Turkey's earthquake death toll has risen to 42,310, according to media reports citing the country's emergency management.
On February 6, a powerful earthquake of magnitude 7.7 struck the southern provinces of Turkey and northwestern Syria. As a result, more than 47 thousand people died in both countries.
According to the Turkish Confederation of Entrepreneurship and Business, the natural disaster caused damage to the country's residential buildings in the amount of about $70 billion and another $10 billion was a loss of national income.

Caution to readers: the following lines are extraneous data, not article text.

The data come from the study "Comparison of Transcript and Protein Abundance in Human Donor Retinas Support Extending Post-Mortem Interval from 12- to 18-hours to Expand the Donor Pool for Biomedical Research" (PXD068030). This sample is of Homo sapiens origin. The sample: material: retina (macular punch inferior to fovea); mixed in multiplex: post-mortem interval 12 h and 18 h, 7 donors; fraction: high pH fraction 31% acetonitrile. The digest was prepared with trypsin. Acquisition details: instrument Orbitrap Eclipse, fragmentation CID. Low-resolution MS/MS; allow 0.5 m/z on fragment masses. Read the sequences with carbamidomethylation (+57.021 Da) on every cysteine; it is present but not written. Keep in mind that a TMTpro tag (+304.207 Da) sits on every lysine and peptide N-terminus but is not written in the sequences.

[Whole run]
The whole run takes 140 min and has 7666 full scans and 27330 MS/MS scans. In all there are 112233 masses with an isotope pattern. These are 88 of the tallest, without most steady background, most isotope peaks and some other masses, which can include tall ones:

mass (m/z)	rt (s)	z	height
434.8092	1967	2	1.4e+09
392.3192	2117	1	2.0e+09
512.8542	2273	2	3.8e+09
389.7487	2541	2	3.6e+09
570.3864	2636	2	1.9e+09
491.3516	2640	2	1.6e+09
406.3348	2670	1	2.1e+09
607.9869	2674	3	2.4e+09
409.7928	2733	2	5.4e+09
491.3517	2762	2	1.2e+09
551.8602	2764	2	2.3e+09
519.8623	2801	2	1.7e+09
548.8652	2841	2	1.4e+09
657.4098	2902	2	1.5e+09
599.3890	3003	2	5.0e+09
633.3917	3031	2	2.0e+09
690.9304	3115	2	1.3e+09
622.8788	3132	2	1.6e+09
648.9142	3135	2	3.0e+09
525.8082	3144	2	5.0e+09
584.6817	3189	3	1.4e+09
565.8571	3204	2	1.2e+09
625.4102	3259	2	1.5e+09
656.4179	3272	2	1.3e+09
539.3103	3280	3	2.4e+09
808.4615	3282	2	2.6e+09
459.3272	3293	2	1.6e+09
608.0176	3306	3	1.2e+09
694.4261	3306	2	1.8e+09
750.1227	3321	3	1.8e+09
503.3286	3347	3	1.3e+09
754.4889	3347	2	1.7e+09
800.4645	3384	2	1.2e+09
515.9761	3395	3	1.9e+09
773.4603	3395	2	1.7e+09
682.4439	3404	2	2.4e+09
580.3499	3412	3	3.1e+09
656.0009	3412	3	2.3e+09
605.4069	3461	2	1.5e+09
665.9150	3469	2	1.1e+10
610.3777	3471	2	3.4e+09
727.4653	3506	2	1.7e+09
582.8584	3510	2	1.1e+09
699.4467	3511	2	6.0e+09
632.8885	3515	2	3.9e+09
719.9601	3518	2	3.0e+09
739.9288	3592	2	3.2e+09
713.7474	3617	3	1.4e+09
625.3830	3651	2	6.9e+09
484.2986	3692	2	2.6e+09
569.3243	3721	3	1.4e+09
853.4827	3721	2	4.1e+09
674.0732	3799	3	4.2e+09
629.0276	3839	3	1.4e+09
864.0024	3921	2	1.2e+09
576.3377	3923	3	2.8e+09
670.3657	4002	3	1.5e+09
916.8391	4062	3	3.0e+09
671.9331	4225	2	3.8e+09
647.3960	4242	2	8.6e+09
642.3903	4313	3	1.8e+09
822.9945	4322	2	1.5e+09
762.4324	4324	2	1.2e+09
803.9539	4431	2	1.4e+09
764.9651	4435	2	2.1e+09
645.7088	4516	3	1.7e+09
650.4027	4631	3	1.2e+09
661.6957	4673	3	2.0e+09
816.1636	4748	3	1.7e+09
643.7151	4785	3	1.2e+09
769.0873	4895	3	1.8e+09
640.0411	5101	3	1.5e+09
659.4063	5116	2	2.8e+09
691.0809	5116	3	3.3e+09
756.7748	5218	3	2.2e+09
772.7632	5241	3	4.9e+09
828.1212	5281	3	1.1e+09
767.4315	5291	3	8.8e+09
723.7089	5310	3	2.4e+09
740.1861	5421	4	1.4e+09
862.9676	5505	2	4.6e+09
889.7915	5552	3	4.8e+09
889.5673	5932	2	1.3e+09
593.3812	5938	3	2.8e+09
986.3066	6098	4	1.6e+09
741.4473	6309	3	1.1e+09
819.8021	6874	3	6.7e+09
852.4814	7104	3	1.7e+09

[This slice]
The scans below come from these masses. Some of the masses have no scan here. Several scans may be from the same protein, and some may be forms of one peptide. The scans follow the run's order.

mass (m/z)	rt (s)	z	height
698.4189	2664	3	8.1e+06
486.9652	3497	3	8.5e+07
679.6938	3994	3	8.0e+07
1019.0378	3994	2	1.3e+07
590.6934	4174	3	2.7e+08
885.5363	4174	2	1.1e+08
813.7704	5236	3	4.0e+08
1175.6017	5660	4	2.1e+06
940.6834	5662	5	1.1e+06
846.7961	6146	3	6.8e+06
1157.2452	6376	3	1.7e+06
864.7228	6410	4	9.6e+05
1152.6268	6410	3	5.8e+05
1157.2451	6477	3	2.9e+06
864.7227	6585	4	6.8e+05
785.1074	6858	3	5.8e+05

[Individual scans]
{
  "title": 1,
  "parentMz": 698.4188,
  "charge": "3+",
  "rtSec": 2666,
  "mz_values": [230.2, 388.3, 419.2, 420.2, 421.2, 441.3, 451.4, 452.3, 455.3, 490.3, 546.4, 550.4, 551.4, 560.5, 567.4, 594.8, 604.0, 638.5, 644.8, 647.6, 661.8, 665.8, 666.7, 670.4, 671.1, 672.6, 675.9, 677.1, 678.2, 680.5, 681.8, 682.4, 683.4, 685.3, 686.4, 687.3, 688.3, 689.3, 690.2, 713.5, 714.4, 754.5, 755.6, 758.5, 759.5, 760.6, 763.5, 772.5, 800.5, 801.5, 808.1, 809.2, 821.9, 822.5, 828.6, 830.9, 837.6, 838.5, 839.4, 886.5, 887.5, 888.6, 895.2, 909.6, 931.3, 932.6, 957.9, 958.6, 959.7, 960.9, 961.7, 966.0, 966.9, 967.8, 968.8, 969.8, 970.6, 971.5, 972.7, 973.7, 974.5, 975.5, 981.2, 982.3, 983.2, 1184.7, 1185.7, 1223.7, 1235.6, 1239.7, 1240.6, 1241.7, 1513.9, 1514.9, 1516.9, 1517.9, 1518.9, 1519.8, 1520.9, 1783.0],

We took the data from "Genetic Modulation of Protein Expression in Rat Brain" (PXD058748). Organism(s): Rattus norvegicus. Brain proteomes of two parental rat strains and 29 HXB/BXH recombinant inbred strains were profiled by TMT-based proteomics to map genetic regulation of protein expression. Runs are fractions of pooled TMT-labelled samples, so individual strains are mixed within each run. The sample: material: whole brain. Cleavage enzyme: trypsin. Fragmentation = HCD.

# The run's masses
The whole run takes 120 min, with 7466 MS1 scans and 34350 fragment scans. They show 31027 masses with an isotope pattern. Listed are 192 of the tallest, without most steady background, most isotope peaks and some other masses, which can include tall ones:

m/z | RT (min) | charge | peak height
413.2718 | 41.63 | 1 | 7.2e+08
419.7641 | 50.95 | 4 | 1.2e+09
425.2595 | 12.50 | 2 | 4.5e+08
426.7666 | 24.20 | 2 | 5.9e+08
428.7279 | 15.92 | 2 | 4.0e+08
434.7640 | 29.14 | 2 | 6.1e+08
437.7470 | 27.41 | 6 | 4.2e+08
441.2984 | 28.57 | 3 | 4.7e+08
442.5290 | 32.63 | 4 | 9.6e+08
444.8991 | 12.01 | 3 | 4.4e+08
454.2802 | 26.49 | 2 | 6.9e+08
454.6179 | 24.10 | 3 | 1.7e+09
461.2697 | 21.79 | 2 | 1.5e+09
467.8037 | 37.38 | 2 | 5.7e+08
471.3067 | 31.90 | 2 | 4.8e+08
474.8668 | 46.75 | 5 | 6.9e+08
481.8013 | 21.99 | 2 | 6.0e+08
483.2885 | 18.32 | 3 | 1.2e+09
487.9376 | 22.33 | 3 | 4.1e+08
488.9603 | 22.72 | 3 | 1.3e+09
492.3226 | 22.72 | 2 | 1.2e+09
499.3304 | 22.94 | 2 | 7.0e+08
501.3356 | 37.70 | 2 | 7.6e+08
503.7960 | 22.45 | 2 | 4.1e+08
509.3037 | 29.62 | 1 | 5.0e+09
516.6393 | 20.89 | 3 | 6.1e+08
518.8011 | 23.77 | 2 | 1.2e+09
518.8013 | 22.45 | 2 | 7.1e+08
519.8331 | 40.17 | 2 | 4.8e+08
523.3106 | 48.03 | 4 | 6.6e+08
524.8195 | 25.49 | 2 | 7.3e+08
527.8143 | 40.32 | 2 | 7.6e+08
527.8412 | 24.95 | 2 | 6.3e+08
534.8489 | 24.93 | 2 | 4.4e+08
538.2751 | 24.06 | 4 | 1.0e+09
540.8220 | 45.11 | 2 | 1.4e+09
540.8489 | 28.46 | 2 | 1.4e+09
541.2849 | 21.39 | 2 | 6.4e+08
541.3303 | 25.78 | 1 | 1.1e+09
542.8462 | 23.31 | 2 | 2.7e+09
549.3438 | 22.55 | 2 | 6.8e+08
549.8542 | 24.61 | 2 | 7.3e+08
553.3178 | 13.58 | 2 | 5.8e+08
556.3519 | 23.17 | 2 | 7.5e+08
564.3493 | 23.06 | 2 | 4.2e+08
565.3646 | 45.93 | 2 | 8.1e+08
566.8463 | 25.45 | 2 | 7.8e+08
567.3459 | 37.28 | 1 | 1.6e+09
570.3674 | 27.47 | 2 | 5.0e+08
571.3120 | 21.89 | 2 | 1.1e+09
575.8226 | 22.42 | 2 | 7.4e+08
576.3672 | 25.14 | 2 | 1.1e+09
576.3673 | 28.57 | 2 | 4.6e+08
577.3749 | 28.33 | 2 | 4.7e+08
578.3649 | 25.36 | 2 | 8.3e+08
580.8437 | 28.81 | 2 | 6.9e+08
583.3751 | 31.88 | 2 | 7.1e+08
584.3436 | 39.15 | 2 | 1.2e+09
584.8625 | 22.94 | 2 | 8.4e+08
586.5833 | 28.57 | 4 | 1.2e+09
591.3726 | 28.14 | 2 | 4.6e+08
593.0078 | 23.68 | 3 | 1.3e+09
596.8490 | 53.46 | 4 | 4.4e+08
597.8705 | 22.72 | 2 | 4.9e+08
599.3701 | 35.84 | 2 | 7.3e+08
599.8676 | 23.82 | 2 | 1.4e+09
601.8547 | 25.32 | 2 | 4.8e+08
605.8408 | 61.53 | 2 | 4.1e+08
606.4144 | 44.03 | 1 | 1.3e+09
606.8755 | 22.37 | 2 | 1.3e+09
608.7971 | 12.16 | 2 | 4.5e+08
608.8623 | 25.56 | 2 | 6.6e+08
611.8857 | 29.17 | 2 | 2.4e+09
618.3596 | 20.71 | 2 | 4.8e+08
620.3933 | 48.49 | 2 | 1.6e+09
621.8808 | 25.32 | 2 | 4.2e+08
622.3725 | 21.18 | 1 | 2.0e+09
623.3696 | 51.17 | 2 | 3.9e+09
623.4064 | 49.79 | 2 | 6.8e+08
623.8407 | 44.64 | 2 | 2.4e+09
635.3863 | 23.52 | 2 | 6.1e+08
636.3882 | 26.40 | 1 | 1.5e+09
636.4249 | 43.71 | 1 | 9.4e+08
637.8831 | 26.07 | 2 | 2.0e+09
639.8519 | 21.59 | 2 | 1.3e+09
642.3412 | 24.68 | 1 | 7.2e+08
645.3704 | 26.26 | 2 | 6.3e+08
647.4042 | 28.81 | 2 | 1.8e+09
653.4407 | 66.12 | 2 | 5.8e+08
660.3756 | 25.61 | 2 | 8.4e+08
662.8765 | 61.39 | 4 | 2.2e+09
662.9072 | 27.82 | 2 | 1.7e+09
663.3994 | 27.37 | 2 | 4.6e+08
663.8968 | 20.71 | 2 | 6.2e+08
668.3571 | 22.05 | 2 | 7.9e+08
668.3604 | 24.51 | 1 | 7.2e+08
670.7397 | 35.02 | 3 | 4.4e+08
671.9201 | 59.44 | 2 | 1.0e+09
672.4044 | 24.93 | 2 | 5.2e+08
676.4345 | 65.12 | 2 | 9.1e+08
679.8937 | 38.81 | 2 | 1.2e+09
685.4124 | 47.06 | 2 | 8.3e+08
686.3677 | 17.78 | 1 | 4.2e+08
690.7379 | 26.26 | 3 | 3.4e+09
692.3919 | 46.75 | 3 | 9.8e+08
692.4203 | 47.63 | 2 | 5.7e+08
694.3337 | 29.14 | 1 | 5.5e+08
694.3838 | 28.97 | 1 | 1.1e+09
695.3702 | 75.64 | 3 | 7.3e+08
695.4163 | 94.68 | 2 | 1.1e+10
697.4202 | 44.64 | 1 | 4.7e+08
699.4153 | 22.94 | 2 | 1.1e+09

Candidate of Physical and Mathematical Sciences, geophysicist and seismologist Anna Lyusina, in a conversation with The Insider, noted that earthquakes in the region "are possible for another year and a half, before seismicity becomes background."
Turkey's largest city, Istanbul (population over 15 million), is also in danger, she said. “Istanbul is located near the North Anatolian Fault, so large destructive earthquakes are also possible there,” Lyusina explained.